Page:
Julian Assange, WikiLeaks founder, addresses his supporters from the Ecuadorian embassy, London. (AP Photo)
British officials in Ecuador's capital, Quito, have also contacted the country's foreign ministry to discuss a resumption of talks over the case, and to quell anger prompted when Britain appeared to suggest it could invoke a little-known law to strip Ecuador's embassy of diplomatic privileges -- meaning police would be free to move in and detain Assange.
Diplomats have repeated assurances that Britain was simply setting out the country's legal options, not making a specific threat to storm the nation's mission -- a small apartment in London's ritzy Knightsbridge district, close to the famed Harrods department store.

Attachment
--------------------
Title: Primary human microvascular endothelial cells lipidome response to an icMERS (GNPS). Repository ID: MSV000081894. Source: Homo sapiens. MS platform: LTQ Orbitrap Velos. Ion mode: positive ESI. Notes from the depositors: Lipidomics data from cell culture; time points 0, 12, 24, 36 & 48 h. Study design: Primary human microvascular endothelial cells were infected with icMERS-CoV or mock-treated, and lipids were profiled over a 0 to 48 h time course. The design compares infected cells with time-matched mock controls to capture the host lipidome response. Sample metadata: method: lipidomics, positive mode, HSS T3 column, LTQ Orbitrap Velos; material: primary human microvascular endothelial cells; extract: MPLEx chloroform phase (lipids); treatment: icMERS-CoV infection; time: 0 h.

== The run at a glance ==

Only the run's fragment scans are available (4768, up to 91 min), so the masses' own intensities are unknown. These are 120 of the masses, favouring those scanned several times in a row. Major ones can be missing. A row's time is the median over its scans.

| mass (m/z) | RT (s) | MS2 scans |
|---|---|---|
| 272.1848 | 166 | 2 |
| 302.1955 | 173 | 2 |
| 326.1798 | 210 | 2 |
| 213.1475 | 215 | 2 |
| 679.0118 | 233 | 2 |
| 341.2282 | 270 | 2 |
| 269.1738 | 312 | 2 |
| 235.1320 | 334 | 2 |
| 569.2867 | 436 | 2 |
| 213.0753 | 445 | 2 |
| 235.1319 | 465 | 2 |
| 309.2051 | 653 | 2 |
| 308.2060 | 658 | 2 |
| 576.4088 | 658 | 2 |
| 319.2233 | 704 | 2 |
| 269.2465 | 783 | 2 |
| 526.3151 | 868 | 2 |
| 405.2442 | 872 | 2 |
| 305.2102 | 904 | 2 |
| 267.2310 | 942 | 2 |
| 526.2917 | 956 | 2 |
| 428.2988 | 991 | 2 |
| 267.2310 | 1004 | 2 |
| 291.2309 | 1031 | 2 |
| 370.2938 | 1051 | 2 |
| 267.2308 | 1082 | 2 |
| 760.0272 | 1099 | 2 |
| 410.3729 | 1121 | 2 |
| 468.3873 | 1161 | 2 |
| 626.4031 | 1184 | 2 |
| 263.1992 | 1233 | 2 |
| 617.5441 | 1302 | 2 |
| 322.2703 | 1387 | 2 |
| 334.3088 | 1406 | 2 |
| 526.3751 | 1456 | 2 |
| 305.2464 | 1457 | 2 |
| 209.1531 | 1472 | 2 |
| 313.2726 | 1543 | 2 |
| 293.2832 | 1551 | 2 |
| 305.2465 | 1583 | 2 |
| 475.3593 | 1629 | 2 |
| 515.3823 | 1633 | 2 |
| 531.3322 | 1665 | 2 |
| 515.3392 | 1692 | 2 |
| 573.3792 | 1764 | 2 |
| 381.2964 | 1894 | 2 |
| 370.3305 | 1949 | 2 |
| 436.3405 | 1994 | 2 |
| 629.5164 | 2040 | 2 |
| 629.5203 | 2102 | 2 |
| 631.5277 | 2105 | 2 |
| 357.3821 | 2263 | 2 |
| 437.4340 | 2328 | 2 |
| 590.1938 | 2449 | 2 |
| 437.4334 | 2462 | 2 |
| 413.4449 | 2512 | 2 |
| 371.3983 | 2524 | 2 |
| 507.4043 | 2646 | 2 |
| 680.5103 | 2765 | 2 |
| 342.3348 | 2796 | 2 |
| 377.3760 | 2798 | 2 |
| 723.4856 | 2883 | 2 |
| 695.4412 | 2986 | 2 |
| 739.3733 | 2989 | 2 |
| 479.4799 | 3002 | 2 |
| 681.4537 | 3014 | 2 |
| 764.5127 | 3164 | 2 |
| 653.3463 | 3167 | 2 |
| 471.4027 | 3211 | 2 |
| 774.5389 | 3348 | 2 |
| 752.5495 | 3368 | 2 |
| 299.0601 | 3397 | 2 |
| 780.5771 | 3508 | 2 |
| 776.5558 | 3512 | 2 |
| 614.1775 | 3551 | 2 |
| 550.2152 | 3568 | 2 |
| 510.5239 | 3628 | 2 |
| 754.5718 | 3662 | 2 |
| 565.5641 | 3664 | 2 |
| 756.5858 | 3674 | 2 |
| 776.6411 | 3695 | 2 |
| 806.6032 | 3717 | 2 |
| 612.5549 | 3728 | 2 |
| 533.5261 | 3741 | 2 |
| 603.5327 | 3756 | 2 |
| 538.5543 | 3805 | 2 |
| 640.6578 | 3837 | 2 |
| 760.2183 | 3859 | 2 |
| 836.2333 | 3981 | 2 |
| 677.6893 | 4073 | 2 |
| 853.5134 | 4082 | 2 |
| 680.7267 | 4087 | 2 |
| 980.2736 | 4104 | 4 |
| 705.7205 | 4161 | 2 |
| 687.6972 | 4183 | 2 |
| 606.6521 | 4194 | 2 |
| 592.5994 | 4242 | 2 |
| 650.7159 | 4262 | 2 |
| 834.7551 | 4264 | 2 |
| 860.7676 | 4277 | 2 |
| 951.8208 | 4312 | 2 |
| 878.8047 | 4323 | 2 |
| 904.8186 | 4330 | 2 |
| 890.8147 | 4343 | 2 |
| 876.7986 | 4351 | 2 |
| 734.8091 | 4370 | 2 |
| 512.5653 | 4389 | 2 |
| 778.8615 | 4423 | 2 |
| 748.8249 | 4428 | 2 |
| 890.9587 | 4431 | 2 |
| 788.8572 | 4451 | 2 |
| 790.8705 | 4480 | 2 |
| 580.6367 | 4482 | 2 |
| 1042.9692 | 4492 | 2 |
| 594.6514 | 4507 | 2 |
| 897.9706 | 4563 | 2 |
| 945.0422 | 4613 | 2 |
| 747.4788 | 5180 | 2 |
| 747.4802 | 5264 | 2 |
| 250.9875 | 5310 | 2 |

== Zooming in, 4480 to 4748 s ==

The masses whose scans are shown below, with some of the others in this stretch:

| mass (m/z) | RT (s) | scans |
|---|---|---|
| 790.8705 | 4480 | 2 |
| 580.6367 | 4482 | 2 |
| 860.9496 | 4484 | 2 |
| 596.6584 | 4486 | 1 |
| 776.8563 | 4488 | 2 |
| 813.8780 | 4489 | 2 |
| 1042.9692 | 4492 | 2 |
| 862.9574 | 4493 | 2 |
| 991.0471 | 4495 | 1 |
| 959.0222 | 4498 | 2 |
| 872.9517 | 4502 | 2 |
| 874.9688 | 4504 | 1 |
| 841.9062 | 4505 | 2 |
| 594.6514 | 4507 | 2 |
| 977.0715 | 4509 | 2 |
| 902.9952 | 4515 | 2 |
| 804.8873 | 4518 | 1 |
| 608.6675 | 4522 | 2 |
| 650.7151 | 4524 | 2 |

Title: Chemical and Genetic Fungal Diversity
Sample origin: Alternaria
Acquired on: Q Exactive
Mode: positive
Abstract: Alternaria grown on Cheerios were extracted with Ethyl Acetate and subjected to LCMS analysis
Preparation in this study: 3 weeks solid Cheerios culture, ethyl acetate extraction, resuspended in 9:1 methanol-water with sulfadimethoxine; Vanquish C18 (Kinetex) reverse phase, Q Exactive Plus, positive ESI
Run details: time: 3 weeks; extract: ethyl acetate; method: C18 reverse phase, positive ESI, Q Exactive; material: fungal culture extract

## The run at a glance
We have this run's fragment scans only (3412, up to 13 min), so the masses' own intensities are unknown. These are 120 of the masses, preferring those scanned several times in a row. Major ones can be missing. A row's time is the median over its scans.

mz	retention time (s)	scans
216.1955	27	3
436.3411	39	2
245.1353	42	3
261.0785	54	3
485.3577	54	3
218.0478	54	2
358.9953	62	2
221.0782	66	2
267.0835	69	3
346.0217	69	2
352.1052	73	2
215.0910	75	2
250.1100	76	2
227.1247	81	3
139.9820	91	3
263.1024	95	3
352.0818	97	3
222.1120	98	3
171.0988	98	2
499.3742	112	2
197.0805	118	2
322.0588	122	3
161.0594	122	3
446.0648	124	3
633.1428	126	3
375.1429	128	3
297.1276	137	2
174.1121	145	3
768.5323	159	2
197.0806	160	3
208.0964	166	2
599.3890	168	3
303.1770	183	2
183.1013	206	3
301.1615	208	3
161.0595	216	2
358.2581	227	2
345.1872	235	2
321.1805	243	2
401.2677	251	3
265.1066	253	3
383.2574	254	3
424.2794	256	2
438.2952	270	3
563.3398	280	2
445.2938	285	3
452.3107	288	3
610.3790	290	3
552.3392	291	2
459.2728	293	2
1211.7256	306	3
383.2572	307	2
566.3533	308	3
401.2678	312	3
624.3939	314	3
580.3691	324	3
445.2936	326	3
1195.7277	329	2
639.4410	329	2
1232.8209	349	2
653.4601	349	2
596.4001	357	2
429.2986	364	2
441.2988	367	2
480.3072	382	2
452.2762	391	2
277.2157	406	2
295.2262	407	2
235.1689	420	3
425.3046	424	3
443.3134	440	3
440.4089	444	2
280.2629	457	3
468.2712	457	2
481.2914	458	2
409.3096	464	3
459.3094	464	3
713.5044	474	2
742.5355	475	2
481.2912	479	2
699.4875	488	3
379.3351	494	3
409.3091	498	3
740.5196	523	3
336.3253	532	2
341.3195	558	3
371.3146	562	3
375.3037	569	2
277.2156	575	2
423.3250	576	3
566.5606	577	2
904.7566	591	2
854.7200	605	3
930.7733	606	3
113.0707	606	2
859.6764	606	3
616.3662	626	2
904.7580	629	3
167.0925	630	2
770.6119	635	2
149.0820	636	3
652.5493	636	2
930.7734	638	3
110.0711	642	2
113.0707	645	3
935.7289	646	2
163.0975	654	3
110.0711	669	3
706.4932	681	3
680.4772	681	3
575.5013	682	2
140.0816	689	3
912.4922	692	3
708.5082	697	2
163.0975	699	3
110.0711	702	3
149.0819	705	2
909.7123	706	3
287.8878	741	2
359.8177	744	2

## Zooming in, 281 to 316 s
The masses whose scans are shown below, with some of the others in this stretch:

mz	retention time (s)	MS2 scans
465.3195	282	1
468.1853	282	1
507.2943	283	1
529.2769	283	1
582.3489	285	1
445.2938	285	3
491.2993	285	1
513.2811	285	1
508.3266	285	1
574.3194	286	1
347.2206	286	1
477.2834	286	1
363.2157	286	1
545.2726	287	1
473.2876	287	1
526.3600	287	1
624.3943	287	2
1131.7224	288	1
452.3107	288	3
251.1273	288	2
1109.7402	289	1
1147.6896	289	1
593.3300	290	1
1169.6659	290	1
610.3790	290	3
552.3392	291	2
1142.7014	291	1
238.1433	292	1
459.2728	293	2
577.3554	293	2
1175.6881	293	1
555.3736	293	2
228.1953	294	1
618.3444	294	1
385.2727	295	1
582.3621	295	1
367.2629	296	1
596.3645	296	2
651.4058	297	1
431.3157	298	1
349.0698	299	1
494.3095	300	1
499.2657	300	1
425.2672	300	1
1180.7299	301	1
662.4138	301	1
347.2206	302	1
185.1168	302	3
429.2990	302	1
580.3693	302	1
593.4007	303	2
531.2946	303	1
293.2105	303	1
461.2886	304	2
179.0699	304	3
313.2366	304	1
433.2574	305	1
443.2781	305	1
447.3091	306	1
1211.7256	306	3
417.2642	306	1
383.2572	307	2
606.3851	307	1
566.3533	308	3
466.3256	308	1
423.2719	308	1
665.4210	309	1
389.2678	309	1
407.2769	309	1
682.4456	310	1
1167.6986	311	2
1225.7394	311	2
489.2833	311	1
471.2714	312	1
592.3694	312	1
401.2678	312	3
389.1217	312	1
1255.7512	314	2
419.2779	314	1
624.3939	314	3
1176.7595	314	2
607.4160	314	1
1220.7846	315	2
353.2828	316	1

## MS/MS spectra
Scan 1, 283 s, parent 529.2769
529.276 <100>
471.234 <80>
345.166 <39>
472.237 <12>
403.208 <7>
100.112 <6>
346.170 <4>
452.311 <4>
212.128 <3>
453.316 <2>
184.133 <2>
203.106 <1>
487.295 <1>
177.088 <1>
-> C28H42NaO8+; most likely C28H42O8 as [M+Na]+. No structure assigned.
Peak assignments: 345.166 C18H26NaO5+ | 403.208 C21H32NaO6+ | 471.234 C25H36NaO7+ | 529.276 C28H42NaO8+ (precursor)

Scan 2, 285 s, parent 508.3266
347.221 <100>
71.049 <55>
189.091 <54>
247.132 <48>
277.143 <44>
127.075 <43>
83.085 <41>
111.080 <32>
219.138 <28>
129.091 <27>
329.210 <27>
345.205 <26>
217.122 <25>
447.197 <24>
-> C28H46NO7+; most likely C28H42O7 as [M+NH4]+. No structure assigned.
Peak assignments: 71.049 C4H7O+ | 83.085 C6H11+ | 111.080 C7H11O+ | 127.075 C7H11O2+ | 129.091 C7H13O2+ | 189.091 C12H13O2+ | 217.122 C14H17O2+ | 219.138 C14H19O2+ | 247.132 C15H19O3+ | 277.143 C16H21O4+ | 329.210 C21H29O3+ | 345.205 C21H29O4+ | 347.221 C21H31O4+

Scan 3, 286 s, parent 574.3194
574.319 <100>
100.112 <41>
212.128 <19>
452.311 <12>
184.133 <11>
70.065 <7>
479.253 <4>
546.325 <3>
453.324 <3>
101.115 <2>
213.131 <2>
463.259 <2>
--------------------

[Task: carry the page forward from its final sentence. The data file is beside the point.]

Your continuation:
"We are continuing to seek a diplomatic solution," a British government official said on condition of anonymity because he wasn't authorized to comment publicly on the talks with Ecuador. "We remain ready to continue the conversations we have had, but that is now a question for the Ecuadorians."
Britain had held seven rounds of formal talks with Ecuador over the stalemate before Thursday's decision. But Foreign Secretary William Hague insists Britain has no option but to meet the obligations of a European arrest warrant and send Assange to Stockholm.
Former Spanish judge Baltasar Garzon, who is representing Assange, said Ecuador may consider making an appeal to the International Court of Justice in the Hague in order to compel Britain to grant Assange safe passage out of the country.